Employment Law Articles

Connecticut Employees Gain Broader Free Speech Rights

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The Connecticut Supreme Court recently weighed in on the scope of employee free speech rights in the workplace.  Trusz v. UBS Realty Investors, LLC.  In doing so, it expanded the protections afforded employees when speaking out on matters of public concern, including those related to their job duties.  The Court’s interpretation will bolster the rights of whistleblowers reporting job related wrongdoing, and better protect employees speaking out on serious job related issues.

Connecticut Expands Employee Pay, Online Privacy, and Intern Protections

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            During the recent legislative session, Connecticut laws were changed to expand employee rights in several key areas. Employers who fail to properly pay all wages owed will now be automatically liable for double damages, unless they can show a good faith basis for the failure to pay. In addition, employers may no longer deny employees the right to discuss their wage rates with co-workers. Employers will also be prohibited from asking employees for passwords to their social media accounts, and unpaid interns gained new protections under the state’s anti-discrimination law.

Don't Let Workplace Bullies Cause You a Black Eye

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            Workplace bullying may be lawful, but it is bad for business. In a 2012 survey by CareerBuilder, about one third of all employees reported being bullied at work. About seventeen percent of those bullied quit their jobs, while a similar percentage reported health problems related to the bullying behavior. Employers pay a direct cost for such behavior in turnover and increased medical premiums. In addition, plaintiff attorneys are studying new strategies to bring suits against companies who continue to tolerate abusive behavior. Given the conduct employees must often contend with, it is easy to see why.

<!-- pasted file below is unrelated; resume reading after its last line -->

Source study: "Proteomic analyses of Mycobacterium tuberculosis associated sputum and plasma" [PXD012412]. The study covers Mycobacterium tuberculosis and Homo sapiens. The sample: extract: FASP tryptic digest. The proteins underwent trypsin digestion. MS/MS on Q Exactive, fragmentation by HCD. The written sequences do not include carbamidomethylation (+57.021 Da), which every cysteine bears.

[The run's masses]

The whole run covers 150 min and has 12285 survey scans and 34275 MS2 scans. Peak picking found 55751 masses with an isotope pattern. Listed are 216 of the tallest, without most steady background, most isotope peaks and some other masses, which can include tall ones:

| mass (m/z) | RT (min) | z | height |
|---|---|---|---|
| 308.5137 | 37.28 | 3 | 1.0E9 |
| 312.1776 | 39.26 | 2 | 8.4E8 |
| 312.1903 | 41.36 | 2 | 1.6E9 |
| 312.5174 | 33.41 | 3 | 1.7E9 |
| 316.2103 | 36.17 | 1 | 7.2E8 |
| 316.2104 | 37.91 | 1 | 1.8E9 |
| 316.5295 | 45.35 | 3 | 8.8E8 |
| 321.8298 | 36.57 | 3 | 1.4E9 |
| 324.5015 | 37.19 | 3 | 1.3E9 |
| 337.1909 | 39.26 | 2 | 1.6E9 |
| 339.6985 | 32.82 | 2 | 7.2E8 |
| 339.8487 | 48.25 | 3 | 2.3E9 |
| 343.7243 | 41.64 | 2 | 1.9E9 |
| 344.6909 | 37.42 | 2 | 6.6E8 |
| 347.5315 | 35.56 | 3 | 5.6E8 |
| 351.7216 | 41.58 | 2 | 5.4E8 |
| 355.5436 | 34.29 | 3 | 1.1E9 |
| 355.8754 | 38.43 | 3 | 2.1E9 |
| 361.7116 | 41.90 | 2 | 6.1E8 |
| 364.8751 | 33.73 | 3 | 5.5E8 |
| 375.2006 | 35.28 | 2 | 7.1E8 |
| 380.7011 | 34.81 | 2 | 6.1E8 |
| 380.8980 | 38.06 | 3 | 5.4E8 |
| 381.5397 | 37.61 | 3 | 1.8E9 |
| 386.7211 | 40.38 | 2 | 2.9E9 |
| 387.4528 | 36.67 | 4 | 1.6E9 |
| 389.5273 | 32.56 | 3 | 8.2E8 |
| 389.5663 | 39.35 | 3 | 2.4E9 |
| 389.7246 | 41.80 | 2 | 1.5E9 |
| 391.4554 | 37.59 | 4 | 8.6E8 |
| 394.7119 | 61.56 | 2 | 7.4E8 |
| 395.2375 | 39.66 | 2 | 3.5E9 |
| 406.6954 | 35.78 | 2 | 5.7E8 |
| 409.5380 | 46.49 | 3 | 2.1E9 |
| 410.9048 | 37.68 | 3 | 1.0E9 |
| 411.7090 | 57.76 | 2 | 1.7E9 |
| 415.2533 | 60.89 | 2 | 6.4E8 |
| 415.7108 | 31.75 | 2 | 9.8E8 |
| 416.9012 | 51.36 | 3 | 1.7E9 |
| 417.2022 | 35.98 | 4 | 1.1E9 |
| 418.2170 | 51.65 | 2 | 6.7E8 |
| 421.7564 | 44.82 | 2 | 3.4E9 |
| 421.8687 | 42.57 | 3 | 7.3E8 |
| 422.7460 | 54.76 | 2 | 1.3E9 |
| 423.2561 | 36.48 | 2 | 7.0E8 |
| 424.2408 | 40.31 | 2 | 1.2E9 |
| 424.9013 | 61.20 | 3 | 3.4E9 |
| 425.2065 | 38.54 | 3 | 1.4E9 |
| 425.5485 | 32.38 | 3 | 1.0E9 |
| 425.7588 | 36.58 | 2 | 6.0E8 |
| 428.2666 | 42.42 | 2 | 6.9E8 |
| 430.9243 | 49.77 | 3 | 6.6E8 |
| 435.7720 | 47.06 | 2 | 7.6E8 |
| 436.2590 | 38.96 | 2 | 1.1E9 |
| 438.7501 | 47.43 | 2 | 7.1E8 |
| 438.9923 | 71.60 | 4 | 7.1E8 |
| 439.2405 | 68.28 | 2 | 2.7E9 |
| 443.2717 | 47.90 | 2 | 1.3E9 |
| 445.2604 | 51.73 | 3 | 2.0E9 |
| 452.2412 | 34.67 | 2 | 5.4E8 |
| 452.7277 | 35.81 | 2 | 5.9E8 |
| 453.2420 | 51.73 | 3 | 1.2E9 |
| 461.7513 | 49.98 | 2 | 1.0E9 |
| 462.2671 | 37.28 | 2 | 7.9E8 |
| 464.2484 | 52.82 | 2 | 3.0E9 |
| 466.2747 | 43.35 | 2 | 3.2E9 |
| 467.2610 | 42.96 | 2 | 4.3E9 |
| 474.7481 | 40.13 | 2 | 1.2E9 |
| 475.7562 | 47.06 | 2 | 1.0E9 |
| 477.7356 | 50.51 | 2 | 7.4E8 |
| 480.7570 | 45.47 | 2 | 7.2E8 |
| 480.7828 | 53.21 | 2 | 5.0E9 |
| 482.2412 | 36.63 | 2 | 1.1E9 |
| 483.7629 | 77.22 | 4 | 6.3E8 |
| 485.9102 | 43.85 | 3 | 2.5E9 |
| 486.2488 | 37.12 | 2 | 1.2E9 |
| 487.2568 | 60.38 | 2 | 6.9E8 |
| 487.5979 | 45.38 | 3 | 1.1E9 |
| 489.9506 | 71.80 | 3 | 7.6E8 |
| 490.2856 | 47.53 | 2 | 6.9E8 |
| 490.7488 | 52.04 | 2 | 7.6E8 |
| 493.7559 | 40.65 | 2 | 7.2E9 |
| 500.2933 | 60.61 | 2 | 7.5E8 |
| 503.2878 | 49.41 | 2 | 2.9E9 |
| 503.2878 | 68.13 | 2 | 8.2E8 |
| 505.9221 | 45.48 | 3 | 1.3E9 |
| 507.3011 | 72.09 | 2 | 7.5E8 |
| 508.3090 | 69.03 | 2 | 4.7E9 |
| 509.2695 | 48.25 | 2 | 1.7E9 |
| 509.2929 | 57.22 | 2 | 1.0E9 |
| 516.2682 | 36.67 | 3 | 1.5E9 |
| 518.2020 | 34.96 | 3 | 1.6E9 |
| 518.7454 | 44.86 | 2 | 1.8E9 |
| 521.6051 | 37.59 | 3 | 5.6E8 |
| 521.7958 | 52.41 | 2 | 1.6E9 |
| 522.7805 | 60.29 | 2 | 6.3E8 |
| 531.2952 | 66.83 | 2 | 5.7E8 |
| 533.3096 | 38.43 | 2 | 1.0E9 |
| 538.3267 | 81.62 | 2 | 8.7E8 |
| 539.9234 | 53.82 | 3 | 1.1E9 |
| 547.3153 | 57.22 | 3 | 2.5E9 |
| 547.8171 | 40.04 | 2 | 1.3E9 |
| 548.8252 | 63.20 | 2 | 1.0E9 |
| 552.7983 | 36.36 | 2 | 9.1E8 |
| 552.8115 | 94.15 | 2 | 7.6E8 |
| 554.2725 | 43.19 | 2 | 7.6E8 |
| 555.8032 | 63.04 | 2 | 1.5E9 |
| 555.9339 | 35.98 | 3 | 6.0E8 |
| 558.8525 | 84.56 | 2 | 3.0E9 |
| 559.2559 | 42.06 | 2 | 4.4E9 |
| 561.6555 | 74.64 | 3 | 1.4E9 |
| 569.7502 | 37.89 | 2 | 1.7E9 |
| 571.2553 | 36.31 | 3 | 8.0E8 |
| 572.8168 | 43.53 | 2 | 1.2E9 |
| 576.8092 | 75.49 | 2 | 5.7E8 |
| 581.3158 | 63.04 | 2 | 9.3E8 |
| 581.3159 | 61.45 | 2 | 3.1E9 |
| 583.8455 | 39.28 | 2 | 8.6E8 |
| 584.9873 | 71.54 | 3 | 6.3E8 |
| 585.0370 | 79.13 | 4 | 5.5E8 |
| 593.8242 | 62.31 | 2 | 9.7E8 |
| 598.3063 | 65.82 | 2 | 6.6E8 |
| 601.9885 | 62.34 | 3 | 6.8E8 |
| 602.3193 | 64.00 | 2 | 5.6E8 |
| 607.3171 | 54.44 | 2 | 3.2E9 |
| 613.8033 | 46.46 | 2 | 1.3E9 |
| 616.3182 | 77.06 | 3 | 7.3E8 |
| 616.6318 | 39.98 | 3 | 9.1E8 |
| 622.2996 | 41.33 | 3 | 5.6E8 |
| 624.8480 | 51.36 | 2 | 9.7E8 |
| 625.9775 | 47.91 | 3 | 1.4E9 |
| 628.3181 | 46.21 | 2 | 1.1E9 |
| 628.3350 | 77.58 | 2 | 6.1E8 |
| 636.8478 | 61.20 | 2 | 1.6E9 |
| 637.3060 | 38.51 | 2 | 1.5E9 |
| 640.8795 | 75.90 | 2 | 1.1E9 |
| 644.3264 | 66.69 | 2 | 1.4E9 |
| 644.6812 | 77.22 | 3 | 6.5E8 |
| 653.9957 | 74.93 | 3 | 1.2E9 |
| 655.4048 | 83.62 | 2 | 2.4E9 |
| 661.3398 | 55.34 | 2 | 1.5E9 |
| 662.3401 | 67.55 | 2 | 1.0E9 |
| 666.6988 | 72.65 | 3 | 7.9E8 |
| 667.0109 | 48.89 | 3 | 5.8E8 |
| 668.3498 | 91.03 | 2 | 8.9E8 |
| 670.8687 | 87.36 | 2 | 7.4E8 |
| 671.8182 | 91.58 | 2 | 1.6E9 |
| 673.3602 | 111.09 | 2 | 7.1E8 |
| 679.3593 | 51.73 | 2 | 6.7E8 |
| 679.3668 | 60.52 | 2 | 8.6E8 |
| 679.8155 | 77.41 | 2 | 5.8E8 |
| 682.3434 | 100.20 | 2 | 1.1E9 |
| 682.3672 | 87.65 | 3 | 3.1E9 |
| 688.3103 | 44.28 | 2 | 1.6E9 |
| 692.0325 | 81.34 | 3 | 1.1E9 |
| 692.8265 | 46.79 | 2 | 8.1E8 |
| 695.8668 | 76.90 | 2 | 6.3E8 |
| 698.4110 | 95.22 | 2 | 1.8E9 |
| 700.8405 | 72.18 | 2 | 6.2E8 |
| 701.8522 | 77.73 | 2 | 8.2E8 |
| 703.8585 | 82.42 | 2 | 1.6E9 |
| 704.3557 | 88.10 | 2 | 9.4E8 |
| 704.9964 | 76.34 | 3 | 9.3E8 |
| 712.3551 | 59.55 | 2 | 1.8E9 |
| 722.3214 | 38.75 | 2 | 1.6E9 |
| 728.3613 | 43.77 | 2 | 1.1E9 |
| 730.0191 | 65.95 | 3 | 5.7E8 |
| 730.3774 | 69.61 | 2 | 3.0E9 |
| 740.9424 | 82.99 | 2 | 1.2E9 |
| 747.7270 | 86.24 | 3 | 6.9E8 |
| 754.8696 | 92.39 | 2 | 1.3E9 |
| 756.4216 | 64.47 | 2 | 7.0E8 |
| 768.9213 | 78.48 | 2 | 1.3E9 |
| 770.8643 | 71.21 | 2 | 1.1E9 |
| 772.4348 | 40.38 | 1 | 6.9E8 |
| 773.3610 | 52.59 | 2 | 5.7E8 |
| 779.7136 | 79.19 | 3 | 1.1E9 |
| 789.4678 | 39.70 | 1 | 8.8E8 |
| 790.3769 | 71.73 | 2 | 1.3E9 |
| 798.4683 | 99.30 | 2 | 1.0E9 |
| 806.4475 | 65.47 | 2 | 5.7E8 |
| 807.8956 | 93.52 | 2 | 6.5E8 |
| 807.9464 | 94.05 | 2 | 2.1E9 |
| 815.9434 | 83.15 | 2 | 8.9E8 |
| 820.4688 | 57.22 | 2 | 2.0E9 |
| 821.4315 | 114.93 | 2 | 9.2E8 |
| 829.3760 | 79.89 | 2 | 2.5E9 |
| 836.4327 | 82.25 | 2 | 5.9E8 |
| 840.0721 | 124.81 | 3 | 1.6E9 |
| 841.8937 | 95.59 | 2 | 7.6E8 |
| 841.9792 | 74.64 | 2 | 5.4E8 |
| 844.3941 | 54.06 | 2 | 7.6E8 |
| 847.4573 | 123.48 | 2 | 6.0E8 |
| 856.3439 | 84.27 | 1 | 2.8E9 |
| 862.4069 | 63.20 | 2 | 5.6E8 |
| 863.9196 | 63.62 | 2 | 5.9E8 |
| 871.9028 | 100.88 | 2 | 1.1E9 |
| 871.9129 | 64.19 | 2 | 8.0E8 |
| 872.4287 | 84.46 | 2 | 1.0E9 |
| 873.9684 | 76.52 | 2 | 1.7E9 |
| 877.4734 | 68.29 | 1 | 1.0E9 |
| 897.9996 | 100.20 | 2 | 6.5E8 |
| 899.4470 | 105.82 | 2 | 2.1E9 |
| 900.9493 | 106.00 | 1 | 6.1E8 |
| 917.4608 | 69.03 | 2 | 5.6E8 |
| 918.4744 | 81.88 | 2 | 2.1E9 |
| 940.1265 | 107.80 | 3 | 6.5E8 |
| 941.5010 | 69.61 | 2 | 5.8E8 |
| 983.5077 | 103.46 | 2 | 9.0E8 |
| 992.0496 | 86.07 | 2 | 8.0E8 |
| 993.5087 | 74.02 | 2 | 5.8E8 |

Further Limitations Placed on Use of Criminal Records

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             Effective October 1, 2014, Connecticut further limited the rights of employers to use criminal records in making employment decisions. Public Act 14-27 amends Conn. Gen. Stat. § 31-51i, subsections (d) and (e), which up to this point prohibited employers from denying employment to a prospective employee, or discriminating against or discharging a current employee, solely on the basis that the employee, or prospective employee, had a prior arrest, criminal charge, or conviction, the records of which had been erased pursuant to section 46b-146, 54-76o, or 54-142a. Further, employers were prohibited from considering convictions where the employee or prospective employee received a provisional pardon pursuant to 54-130a. For current employees, these rules applied only to arrests, criminal charges and convictions that occurred prior to the time of employment. 

Employees Gain Rapid Access to Personnel, Disciplinary and Performance Documents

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             Effective October 1, 2013, Connecticut employees will be able to inspect and/or obtain copies of their personnel file more quickly than in the past.  Also, employees will now be entitled to copies of any disciplinary documentation, notices of termination, and performance evaluations.  They retain the right to refute the contents of any such document, in writing.  P.A. 13-176. 

            Previously, employers were required to let employees inspect their personnel files, or get copies, within a “reasonable period.”  This left the time frame ambiguous and made enforcement difficult.  Now, employers have seven (7) business days to comply once they receive a written request from a current employee.  Requests from former employees must be complied with within ten (10) business days, provided the request is received in writing within one (1) year following termination.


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